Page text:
In this regard, don’t allow any kind of moisture to sit on the surface. From accidental spills to ice cubes left on the surface- these can all lead to situations where more moisture will seep in between the floor boards, increasing the chances of water damage. 

  • Stay away from steam cleaners

Wood and water already don’t mix. Using superheated water will just wreak havoc. Injecting this heated water in between the floorboards will damage the structure, easily causing warping and cracking of the floor. 

  • Humidity and temperature control

Given that the atmospheric condition within the premises will impact the floor, you should not allow extreme fluctuations in the temperature and humidity. This is to prevent excessive expansion and contraction of the wood floor. This calls for investing in a quality air conditioning system, as well as dehumidifiers to use as needed.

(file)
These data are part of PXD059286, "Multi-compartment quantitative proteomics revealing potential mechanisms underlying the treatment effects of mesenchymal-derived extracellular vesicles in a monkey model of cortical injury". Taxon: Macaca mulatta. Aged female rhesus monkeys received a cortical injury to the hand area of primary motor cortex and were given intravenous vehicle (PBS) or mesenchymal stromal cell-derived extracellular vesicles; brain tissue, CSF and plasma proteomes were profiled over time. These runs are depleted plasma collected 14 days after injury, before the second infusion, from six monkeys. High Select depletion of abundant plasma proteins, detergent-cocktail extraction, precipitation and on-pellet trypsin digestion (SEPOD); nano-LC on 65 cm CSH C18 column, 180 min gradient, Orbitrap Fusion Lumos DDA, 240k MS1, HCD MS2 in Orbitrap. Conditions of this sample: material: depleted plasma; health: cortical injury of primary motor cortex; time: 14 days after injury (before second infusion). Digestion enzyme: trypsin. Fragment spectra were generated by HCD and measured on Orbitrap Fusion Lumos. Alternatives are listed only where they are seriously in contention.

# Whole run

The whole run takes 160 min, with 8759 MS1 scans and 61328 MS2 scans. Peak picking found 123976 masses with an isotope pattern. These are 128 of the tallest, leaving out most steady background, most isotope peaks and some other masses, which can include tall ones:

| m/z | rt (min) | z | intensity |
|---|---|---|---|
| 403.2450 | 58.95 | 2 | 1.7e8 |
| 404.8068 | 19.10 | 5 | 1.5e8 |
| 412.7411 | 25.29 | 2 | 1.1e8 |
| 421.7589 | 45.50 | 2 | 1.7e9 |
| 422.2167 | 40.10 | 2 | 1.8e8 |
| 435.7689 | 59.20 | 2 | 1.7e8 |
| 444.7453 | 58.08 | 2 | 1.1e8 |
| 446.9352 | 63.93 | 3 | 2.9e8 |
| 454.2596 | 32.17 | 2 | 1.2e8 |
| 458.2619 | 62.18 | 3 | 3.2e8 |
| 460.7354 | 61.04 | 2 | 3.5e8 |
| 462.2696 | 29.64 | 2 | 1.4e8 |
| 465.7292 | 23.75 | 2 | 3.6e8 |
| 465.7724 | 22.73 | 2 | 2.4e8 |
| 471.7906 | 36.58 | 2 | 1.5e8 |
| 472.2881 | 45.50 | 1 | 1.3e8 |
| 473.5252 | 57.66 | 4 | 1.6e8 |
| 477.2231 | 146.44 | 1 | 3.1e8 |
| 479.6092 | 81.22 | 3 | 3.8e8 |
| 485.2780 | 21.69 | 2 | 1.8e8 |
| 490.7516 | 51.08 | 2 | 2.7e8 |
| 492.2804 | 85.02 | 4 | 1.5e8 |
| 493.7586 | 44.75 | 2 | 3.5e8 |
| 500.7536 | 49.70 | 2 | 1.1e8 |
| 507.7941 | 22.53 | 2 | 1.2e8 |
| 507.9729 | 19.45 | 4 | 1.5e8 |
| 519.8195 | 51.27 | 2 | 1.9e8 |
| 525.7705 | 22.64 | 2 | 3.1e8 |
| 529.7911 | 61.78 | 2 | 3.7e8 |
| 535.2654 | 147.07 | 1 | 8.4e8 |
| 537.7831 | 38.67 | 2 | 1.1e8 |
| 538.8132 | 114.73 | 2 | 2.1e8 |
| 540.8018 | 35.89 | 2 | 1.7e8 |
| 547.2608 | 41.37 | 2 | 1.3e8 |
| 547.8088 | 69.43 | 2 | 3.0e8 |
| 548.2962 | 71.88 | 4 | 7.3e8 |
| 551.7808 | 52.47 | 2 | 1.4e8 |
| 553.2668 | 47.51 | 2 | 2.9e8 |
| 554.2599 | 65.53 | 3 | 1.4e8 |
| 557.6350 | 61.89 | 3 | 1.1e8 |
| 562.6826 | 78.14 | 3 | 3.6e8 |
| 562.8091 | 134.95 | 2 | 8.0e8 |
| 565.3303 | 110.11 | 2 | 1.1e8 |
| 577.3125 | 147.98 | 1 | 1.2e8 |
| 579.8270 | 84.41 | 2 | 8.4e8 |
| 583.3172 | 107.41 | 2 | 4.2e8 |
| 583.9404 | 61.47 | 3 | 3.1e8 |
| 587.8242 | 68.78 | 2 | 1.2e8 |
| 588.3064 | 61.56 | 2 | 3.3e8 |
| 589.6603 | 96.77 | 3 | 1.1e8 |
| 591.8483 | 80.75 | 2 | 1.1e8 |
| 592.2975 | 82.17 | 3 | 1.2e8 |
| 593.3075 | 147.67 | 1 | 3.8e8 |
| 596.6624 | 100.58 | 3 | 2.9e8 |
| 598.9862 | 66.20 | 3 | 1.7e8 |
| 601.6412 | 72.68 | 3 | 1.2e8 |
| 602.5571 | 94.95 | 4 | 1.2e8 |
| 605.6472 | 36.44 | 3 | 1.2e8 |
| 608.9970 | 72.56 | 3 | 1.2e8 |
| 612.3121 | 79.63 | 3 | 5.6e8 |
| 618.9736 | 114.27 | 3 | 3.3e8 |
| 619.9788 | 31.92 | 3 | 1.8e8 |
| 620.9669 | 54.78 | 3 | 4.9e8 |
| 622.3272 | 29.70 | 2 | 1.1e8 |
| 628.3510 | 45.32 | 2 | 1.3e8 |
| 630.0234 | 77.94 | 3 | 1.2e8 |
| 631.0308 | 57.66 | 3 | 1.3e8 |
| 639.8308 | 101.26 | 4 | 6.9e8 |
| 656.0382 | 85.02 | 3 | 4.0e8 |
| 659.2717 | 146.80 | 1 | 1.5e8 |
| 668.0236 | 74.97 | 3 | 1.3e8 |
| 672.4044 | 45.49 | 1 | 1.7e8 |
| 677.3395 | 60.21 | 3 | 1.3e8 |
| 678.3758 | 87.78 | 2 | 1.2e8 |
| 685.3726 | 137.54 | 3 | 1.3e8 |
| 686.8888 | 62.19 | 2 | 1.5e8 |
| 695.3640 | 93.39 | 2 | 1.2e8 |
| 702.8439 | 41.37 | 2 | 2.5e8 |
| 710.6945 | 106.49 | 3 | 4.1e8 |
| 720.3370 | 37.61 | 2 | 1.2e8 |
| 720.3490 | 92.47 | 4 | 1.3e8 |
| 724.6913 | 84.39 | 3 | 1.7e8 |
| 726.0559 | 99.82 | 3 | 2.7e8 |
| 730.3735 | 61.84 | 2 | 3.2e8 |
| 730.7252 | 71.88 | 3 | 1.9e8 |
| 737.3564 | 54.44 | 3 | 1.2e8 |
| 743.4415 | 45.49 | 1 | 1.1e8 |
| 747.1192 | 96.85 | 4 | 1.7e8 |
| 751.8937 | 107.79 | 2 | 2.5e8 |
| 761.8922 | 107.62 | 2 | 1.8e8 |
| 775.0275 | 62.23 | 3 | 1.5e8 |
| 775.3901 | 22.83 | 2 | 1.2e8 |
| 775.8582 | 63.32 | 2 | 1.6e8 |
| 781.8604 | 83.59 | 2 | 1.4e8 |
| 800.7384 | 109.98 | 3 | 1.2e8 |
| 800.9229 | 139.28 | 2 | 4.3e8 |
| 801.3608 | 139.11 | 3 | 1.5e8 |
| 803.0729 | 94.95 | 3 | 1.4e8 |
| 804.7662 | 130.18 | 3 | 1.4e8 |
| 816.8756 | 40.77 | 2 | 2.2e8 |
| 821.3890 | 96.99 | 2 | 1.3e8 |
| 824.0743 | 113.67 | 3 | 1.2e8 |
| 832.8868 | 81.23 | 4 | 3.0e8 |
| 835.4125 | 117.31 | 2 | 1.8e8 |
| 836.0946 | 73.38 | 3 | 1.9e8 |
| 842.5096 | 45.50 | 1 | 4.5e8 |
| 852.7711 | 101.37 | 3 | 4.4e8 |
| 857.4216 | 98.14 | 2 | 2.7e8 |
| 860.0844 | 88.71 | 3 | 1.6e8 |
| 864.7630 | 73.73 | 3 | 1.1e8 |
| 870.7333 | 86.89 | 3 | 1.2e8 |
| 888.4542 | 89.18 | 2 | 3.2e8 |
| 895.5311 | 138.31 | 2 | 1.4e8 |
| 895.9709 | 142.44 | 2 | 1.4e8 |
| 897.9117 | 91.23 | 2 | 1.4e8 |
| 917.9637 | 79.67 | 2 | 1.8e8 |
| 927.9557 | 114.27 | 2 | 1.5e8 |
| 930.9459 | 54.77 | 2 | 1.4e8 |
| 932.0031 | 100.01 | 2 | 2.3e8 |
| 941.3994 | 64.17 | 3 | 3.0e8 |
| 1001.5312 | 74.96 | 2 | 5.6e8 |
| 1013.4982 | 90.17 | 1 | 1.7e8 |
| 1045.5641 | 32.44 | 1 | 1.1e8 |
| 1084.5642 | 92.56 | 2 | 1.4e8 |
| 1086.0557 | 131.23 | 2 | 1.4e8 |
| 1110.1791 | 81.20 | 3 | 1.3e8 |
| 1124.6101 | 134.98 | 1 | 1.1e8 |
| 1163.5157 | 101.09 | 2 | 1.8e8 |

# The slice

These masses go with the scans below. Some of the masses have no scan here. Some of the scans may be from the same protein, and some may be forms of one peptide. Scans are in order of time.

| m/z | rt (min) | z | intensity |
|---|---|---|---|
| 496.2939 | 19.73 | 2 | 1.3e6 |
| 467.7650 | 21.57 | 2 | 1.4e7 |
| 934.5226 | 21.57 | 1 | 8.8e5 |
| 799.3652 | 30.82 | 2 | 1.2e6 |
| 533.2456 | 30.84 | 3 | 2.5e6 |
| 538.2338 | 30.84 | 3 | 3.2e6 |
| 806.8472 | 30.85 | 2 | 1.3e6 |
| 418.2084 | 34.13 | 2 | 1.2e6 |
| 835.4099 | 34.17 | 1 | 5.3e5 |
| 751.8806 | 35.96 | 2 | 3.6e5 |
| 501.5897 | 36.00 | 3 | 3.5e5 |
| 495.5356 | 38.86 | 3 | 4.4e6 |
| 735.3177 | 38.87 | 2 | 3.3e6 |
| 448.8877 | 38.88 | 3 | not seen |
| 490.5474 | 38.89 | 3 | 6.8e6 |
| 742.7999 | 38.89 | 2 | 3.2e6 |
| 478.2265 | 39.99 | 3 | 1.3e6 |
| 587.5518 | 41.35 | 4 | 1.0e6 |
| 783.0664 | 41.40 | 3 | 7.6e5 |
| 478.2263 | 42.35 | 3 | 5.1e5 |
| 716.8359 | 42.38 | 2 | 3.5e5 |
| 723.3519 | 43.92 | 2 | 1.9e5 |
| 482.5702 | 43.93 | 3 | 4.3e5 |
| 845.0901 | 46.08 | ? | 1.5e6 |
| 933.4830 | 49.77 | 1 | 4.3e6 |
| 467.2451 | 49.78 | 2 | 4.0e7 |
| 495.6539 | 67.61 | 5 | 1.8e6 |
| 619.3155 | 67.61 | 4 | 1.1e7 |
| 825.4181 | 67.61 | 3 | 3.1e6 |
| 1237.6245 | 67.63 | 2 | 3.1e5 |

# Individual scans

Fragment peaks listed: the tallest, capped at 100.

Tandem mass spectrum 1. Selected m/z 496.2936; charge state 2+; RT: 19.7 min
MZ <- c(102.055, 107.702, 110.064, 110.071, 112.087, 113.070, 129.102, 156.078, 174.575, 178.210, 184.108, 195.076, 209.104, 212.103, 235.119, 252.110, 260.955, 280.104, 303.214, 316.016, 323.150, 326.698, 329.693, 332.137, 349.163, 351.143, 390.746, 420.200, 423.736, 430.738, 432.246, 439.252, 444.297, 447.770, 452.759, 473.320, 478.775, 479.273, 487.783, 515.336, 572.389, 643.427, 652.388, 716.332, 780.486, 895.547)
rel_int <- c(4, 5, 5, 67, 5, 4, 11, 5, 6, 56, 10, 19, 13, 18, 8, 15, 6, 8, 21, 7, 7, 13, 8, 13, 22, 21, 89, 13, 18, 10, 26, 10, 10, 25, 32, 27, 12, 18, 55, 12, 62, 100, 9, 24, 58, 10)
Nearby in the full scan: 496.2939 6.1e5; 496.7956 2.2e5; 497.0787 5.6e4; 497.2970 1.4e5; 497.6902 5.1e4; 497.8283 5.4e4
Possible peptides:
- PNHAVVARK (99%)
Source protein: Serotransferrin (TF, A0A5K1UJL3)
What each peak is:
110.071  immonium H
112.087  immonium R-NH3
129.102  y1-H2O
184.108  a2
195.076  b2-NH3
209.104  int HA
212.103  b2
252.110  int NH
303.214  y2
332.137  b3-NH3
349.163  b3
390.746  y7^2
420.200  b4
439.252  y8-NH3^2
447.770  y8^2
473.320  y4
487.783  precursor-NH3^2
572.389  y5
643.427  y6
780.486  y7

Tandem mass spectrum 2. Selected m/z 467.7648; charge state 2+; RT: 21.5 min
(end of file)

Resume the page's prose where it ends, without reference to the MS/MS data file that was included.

• Caution when vacuuming

Vacuuming is a core part of floor cleaning and maintenance. After all, those dust particles and loose debris that are on the floor are part of the reason why the surface wears down – especially when the gritty particles are walked on by people, being grinded against the floor surface. The vacuums suction up the dirt easily, but can also cause two main problems. First, vacuums that have hard plastic wheels can cause scuffs and scratch marks on the floor. Secondly, the beater bars can ruin the finish and scratch up the floor as well. As such, when vacuuming, ensure that the unit that you’re working which has smooth rubber wheels, and that the beater bar or brush have been turned off.